Rutgers beauty wins Miss Norway of Greater New York title
A young woman who was born on the day the Winter Olympics began in Lillehammer in 1994 has been crowned as Miss Norway of Greater New York 2015.
Lauren Benson, 21, a junior at Rutgers University, wowed the judges with her beauty and poise as well as her charitable endeavors. The contest took place at the Norwegian Christian Home and Health Center at 1250 67th St. in Dyker Heights on March 28.
Sponsored by the Norwegian Immigration Association, the Miss Norway contest celebrated its 60th Anniversary this year. The contest is designed to highlight the beauty, accomplishments and Norwegian heritage of young women, organizers said. Young women between the ages of 16 and 24 with Norwegian ancestry are eligible.
Benson beat out 11 other contestants for Miss Norway and won the grand prize, an all-expenses-paid trip to Norway this summer. She cried tears of joy when Contest Co-Chairman Arlene Rutuelo announced her as the winner. Jillian McDonald, Miss Norway of Greater New York for 2014, placed the crown on Benson’s head.
For the first time this year, the judges also handed out a Miss Heritage of Greater New York title to honor a contestant who demonstrated knowledge of Norwegian traditions. That title went to Britt Henricksen, 23, a special education teacher from Roxbury, N.Y., who impressed the judges by telling the panel that she always finds ways to incorporate her Norwegian heritage into her everyday life.
The contest also serves as the start of a celebratory season for Brooklyn’s Norwegian-American community, a season that culminates in the 17th of May Parade on Third Avenue in Bay Ridge. The parade is held every year to commemorate the signing of the Norwegian Constitution in 1814.
As Miss Norway, Benson will be a guest of honor at the big march, riding the parade route in a convertible.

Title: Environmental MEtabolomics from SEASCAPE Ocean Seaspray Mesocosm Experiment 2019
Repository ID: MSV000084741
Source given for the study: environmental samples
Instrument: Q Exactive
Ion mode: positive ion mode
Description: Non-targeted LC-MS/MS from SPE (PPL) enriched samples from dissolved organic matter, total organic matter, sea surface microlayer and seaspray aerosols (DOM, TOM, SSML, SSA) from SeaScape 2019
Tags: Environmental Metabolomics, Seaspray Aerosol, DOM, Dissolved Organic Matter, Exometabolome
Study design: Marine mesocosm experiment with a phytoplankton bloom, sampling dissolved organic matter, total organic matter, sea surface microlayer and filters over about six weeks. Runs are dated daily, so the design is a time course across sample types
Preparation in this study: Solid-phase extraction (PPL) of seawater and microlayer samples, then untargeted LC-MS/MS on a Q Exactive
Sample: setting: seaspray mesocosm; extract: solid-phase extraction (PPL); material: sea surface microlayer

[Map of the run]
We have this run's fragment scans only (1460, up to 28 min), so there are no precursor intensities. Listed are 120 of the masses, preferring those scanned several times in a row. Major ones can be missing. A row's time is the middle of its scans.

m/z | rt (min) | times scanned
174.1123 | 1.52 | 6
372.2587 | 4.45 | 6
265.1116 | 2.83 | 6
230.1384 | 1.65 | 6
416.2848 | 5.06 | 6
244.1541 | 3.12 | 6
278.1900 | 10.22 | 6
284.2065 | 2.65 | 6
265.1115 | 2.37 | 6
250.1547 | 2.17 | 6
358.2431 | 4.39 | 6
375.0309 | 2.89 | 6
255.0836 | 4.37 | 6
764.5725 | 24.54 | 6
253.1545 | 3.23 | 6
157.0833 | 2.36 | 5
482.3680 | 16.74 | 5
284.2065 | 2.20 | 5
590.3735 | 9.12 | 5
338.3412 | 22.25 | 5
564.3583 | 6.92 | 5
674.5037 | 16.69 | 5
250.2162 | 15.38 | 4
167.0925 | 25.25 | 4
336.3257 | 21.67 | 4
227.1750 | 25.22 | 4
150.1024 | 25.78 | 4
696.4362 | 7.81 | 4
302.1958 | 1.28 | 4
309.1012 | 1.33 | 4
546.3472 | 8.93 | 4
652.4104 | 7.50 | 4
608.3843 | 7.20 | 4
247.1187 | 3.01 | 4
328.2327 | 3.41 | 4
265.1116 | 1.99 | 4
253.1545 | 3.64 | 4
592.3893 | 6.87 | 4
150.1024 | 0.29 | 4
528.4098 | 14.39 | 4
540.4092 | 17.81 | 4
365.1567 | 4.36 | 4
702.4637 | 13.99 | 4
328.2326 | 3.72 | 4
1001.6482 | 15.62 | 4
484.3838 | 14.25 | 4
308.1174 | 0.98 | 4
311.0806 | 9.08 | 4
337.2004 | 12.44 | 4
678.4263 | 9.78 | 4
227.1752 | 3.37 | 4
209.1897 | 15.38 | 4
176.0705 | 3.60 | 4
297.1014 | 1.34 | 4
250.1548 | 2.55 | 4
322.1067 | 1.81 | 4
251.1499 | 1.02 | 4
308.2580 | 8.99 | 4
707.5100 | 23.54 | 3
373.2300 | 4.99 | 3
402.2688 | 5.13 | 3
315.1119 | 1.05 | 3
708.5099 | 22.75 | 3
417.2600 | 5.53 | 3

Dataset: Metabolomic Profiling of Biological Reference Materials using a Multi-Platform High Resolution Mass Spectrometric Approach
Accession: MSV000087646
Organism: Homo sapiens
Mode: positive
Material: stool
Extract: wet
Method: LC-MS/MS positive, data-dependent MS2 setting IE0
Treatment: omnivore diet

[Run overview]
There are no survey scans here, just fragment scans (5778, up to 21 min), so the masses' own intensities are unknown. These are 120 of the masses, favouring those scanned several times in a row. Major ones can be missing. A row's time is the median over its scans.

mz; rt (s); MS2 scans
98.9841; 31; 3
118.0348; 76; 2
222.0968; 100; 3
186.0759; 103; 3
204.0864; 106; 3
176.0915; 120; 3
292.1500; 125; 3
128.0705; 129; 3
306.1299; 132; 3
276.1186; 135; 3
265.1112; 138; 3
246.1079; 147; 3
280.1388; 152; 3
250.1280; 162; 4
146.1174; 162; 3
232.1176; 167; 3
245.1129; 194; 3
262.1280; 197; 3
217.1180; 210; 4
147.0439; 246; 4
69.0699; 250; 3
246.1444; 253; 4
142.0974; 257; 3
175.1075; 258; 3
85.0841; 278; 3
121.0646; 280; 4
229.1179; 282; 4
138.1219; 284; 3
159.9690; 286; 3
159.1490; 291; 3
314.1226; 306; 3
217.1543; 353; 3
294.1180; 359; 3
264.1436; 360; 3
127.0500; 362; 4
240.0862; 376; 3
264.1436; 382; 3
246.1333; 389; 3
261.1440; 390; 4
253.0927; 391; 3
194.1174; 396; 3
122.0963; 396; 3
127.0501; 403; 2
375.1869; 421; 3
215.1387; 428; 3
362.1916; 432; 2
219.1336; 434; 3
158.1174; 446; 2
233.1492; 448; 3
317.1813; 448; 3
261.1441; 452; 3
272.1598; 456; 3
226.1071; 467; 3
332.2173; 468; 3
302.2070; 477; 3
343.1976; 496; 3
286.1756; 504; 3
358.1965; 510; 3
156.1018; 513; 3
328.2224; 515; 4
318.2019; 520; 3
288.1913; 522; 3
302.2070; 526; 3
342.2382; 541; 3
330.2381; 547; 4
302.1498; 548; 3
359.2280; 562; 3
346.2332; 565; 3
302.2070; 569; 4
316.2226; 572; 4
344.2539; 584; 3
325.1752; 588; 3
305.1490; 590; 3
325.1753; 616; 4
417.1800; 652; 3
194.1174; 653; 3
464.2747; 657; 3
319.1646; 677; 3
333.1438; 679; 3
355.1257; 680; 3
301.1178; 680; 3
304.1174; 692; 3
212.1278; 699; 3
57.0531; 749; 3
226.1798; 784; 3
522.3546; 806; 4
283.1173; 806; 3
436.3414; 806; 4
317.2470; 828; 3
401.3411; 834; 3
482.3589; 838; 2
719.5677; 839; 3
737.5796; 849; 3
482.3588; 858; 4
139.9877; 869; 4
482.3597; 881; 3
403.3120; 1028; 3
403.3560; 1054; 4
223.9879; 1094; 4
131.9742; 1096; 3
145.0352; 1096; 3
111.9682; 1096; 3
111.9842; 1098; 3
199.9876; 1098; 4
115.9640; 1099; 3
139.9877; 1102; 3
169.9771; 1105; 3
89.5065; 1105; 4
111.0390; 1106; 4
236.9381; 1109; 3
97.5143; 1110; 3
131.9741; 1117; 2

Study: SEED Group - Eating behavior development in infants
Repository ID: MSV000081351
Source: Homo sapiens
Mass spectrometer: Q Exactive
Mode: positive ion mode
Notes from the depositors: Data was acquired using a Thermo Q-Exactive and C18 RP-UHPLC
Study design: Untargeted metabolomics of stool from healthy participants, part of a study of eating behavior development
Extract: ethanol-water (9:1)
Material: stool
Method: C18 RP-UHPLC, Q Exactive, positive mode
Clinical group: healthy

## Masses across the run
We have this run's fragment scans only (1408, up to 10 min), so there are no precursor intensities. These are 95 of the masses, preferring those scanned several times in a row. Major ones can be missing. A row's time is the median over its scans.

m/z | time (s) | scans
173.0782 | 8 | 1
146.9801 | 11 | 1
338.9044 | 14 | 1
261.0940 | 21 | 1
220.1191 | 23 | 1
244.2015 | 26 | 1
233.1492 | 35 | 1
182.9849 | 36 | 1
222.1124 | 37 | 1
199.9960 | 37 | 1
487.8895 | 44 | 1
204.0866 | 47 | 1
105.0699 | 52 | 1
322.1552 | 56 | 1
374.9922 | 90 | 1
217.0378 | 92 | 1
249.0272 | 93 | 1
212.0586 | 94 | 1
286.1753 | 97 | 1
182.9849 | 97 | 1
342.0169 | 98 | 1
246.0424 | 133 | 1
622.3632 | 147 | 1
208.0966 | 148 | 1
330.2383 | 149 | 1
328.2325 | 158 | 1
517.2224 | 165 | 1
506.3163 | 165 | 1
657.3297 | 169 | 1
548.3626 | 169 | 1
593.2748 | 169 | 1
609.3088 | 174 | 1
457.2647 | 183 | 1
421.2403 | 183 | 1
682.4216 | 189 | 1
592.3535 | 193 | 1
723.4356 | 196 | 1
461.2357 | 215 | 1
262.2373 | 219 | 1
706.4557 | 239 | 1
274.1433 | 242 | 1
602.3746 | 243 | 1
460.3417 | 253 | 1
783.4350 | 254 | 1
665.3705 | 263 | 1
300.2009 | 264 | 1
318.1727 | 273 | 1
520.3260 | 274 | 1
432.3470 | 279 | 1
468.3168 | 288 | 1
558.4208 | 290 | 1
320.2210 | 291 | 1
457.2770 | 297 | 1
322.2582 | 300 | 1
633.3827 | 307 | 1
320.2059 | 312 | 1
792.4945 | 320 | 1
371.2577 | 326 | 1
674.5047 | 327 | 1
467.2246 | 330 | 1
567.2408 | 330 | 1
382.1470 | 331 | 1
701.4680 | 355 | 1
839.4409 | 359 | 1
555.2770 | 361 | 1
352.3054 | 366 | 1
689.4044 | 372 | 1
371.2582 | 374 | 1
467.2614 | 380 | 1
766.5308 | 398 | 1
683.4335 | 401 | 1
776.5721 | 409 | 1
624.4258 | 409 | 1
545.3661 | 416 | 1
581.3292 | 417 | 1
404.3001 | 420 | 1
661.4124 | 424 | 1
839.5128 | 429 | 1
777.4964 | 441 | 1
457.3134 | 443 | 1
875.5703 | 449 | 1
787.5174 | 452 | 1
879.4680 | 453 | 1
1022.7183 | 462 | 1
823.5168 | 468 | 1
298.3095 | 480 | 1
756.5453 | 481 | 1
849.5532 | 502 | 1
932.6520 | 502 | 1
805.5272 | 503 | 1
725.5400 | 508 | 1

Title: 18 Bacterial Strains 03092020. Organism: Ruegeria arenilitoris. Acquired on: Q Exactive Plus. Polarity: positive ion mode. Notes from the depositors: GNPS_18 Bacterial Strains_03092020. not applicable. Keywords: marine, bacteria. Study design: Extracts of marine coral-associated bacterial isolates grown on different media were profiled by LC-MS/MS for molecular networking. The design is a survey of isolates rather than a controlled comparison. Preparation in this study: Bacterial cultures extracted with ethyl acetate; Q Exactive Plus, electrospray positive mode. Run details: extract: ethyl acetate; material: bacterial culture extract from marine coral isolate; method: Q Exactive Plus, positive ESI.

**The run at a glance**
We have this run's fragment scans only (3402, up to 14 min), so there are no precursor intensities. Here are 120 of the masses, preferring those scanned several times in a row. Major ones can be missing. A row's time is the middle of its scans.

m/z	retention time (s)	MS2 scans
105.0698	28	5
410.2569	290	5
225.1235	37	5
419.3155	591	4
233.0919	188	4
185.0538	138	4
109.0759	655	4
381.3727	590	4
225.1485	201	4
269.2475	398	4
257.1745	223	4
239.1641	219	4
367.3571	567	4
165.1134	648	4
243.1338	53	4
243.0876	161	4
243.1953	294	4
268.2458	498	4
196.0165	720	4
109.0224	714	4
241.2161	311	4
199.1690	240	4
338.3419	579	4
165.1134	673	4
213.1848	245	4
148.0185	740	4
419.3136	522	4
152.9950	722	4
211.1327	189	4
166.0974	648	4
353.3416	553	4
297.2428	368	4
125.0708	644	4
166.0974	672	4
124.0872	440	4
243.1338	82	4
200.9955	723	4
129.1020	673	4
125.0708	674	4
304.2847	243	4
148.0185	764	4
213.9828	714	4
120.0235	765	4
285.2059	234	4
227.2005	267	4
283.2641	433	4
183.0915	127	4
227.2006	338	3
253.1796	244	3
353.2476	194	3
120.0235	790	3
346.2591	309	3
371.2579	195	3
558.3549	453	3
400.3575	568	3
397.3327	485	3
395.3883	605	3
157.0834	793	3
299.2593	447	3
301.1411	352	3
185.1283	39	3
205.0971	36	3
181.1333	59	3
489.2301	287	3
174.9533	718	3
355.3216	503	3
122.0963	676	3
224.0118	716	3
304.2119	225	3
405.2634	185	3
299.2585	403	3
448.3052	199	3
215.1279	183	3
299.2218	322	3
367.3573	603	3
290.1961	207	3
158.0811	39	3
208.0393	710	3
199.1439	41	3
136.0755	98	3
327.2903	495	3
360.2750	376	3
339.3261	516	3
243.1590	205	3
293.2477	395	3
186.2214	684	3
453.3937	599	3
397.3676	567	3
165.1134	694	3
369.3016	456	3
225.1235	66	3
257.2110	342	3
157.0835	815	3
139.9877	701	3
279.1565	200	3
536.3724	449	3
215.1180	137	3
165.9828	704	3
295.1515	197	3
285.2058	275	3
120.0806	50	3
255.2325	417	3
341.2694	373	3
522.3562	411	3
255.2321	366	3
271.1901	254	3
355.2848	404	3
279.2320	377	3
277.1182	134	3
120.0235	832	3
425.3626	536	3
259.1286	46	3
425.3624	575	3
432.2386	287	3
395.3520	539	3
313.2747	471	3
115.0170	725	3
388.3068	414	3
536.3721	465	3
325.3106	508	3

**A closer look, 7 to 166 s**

The Miss Norway contest has two parts. Each contestant is first given the opportunity to introduce herself to the judges and the audience and speak for three minutes. The contestants’ names were announced by Master of Ceremonies Rolf Kristian Stang, a Norwegian-American singer.
The contestants were escorted into the ballroom by members of the New York Police Department’s Viking Association, a group of cops with Norwegian ancestry. In addition to Benson and Henricksen, the young women vying for the title of Miss Norway were Alexis Graber, Allison Renee Battillo, Amy Corinne Jakobsen Bjornevag, Emma Kongevold, Krista Bracken, Kristen Ward, Kristin Goold, Kristina June Tjornhom, Olivia Kylland Samois and Pamela Olsen.
Benson, dressed in a light blue sleeveless gown, told the judges she has always gotten a kick out of the fact that she was born on the day the Winter Olympics opened in Norway 21 years ago.
Following an intermission, the contestants were interviewed one by one by the judges. Benson, a communication major at Rutgers, plans to pursue a career in speech pathology. She said she is proud that her college sorority, Gamma Phi Beta, took part in a fundraiser last fall for the Children’s Miracle Network, a cancer charity. Collectively, the various sororities that took part in the event raised an impressive $170,000 for kids with cancer. “We had a dance marathon where we danced until we couldn’t stand anymore!” she said.
One way her family keeps up Norwegian traditions is by pursuing winter sports, she told the judges.
Norway is a country that takes winter sports like skiing, ski jumping and ice hockey very seriously. Benson learned to ski at the age of two. “If I have kids, I’m going to teach them to ski as soon as they turn two,” she said.
The judges were Joyce Abrahamsen, activities director of the Norwegian Christian Home and Health Center; Brian Andersson, former commissioner of the New York City Department of Records; Amanda Bernsten, Miss Norway of Greater New York 2012; Capt. Raymond Festino, commanding officer of the 68th Precinct; and John Quaglione, deputy chief of staff to state Sen. Marty Golden.
“This is a very tough contest for me. You’ll all amazing,” Festino told the contestants at one point.
Henricksen, looking elegant in a gold gown, talked about her role as a special education teacher and how honored she was to be taking part in the contest. “It’s really special to be here,” she said. She also revealed that she wrote her senior thesis in college on an anti-bullying program developed in Norway.
The contest chairs were Rutuelo and Lynn Anderson.
The event began with an appearance by a group of children dressed in Norwegian folk dresses and clothing. The youngsters, who had been named Little Miss Norways and Cadets, were interviewed onstage by Stang, who playfully coaxed them to say a few words in Norwegian.
An earlier version of the article mistakenly reported that Lauren Benson is a senior at Rutgers University. She is a junior. The name of her sorority was also reported incorrectly. It is Gamma Phi Beta. We regret the errors.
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